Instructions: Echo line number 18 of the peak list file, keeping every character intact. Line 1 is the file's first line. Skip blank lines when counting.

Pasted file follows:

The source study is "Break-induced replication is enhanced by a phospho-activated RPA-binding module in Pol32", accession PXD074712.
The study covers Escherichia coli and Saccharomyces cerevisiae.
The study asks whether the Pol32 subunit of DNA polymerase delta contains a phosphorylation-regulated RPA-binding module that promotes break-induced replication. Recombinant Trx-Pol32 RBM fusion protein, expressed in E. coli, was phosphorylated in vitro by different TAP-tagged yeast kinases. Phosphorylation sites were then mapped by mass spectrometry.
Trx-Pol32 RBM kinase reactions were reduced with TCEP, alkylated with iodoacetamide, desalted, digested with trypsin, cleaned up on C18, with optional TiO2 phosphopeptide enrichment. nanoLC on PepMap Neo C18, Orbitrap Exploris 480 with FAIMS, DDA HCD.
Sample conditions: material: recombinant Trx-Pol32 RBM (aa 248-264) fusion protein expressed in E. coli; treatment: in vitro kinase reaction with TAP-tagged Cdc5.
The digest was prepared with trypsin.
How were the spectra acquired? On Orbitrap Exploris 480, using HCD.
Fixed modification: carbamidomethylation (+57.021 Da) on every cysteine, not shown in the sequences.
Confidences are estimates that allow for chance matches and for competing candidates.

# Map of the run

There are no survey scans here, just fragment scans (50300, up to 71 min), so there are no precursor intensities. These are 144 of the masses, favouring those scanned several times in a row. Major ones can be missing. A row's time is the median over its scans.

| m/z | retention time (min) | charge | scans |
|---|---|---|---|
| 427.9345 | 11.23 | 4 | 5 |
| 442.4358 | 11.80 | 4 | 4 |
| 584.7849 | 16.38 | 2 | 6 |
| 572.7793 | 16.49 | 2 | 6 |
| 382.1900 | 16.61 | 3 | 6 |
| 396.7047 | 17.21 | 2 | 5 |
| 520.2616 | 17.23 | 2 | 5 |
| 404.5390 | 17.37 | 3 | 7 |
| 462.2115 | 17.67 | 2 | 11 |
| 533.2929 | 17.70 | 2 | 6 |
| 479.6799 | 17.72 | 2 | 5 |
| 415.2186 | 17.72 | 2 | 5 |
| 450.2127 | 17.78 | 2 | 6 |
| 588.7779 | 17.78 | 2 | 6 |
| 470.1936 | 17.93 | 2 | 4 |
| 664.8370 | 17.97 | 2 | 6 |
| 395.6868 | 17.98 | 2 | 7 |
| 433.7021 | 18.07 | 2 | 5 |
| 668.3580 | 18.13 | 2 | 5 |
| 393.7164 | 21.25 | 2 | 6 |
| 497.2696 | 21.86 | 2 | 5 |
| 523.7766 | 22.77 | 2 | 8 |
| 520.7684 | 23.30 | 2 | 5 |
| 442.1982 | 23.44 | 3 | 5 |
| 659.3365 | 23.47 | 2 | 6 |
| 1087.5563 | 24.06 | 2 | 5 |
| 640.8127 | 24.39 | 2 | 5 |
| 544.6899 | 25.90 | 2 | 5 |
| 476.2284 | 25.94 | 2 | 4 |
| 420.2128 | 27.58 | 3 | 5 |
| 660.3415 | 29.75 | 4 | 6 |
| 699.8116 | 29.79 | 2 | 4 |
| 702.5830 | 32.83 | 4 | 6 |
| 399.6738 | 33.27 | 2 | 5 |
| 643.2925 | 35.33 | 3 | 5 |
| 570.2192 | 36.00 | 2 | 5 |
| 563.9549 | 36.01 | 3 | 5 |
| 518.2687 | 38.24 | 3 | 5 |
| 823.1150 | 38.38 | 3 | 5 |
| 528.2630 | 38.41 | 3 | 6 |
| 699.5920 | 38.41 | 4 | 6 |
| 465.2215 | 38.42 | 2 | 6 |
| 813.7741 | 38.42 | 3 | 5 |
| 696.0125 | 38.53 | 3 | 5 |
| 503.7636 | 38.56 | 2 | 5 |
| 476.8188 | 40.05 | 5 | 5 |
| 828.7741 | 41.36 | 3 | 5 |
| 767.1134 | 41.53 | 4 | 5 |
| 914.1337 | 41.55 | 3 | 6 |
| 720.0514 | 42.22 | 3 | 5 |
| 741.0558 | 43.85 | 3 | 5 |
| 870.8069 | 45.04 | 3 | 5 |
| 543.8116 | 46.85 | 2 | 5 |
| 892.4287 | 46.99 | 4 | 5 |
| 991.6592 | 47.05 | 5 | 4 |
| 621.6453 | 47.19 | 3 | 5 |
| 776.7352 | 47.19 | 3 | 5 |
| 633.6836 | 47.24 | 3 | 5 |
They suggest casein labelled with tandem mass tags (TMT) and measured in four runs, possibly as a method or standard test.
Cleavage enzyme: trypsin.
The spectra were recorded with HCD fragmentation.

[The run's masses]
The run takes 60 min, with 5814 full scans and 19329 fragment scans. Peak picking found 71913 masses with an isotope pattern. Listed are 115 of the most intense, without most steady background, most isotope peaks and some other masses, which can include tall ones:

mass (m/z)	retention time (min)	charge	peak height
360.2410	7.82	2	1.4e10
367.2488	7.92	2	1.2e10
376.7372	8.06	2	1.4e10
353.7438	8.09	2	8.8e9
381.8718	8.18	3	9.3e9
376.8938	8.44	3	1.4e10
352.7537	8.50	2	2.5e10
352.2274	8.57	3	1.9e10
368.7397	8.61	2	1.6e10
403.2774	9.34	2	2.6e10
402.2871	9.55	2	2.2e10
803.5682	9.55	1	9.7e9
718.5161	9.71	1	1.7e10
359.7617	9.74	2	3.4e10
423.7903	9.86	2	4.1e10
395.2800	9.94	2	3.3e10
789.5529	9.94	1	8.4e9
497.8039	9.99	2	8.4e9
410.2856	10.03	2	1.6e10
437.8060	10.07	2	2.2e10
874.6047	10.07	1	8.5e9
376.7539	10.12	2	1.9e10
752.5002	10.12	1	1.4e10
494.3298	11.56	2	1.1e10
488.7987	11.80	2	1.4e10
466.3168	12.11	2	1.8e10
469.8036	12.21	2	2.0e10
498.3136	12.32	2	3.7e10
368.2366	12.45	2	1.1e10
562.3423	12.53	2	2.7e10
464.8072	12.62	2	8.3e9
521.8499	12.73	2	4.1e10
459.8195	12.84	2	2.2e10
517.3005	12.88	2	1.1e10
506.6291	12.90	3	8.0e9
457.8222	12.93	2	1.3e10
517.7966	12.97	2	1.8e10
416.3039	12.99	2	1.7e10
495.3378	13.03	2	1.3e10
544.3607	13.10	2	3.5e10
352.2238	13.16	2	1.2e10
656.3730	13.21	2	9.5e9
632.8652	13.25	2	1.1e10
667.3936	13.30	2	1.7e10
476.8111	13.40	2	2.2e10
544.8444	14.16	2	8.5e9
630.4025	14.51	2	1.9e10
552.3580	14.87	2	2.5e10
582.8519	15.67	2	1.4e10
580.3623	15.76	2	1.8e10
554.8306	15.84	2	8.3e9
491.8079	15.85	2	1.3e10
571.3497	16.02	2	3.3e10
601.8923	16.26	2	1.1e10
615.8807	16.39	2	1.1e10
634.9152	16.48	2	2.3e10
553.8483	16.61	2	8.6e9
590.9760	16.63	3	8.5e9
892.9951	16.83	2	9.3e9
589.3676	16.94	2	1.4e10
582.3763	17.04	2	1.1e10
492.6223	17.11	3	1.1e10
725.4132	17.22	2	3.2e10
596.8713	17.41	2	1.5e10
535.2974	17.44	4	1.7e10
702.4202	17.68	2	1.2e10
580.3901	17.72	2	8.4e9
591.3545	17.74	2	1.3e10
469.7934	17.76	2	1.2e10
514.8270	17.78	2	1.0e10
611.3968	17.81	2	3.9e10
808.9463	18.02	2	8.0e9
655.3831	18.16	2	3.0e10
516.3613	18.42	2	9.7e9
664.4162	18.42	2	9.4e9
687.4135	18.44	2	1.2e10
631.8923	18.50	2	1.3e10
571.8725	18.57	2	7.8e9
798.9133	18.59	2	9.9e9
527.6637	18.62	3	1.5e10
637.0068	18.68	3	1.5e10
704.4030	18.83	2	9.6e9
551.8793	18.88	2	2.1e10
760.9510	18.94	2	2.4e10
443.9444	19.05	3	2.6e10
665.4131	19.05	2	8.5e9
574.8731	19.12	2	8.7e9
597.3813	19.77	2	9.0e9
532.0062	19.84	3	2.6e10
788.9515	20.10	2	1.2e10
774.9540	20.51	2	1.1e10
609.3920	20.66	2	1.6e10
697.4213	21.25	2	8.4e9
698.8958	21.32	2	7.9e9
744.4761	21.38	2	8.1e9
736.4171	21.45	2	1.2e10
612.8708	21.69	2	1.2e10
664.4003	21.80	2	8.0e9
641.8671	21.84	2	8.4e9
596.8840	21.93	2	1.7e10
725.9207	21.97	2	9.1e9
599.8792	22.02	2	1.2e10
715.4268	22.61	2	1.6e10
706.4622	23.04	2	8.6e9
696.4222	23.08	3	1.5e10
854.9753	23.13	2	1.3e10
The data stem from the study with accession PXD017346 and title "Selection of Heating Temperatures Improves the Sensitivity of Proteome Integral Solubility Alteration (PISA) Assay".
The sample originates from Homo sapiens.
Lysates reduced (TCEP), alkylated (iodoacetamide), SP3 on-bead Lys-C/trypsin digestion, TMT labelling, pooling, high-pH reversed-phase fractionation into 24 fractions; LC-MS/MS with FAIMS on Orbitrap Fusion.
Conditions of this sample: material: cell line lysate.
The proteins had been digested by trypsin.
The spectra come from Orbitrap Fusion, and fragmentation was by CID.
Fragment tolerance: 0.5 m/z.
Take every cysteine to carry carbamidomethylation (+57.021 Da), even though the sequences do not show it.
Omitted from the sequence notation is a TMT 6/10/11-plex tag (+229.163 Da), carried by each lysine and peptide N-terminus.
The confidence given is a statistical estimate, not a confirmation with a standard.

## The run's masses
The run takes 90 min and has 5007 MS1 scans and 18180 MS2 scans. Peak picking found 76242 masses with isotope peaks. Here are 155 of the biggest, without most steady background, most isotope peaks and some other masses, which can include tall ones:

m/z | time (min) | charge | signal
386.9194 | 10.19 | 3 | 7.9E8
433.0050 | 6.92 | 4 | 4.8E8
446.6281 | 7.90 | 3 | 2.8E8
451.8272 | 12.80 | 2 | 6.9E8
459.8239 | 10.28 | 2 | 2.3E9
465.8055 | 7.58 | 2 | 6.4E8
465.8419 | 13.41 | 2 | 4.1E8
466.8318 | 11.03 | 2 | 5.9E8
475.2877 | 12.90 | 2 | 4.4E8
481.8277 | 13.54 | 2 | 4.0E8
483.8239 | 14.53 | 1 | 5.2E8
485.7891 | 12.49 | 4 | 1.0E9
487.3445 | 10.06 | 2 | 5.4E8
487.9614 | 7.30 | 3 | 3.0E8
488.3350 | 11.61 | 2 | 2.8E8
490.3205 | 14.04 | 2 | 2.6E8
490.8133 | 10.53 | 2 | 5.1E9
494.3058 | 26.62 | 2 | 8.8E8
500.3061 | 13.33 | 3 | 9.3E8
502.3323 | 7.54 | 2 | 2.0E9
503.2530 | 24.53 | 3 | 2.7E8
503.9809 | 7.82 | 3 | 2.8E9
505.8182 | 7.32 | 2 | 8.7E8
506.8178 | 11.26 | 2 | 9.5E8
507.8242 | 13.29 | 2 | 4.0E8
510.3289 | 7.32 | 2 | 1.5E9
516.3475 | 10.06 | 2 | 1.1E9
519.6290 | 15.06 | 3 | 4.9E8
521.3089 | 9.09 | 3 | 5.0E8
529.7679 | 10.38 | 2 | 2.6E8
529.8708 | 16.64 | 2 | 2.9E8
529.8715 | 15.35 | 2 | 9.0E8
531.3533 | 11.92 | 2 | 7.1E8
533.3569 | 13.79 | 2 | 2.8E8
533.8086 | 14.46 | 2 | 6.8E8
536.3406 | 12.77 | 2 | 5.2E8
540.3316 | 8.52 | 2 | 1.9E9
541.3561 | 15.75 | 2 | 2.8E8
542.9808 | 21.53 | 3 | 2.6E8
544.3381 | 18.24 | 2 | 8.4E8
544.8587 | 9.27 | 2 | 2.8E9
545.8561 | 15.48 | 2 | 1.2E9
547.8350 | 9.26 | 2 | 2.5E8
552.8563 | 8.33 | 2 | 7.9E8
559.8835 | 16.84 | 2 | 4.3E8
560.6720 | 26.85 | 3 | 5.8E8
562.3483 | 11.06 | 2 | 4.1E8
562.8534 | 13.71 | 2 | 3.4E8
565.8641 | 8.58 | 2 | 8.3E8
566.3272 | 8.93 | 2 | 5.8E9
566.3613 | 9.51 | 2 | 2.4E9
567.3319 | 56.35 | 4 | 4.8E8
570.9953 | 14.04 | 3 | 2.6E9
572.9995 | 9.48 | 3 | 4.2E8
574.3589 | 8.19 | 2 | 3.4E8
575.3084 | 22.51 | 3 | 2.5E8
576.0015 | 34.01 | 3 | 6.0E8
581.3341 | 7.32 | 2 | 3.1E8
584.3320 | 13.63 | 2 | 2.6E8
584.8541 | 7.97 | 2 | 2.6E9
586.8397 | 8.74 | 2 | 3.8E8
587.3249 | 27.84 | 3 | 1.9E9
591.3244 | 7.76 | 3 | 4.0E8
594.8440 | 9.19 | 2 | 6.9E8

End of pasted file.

| 382.1900 | 16.61 | 3 | 6 |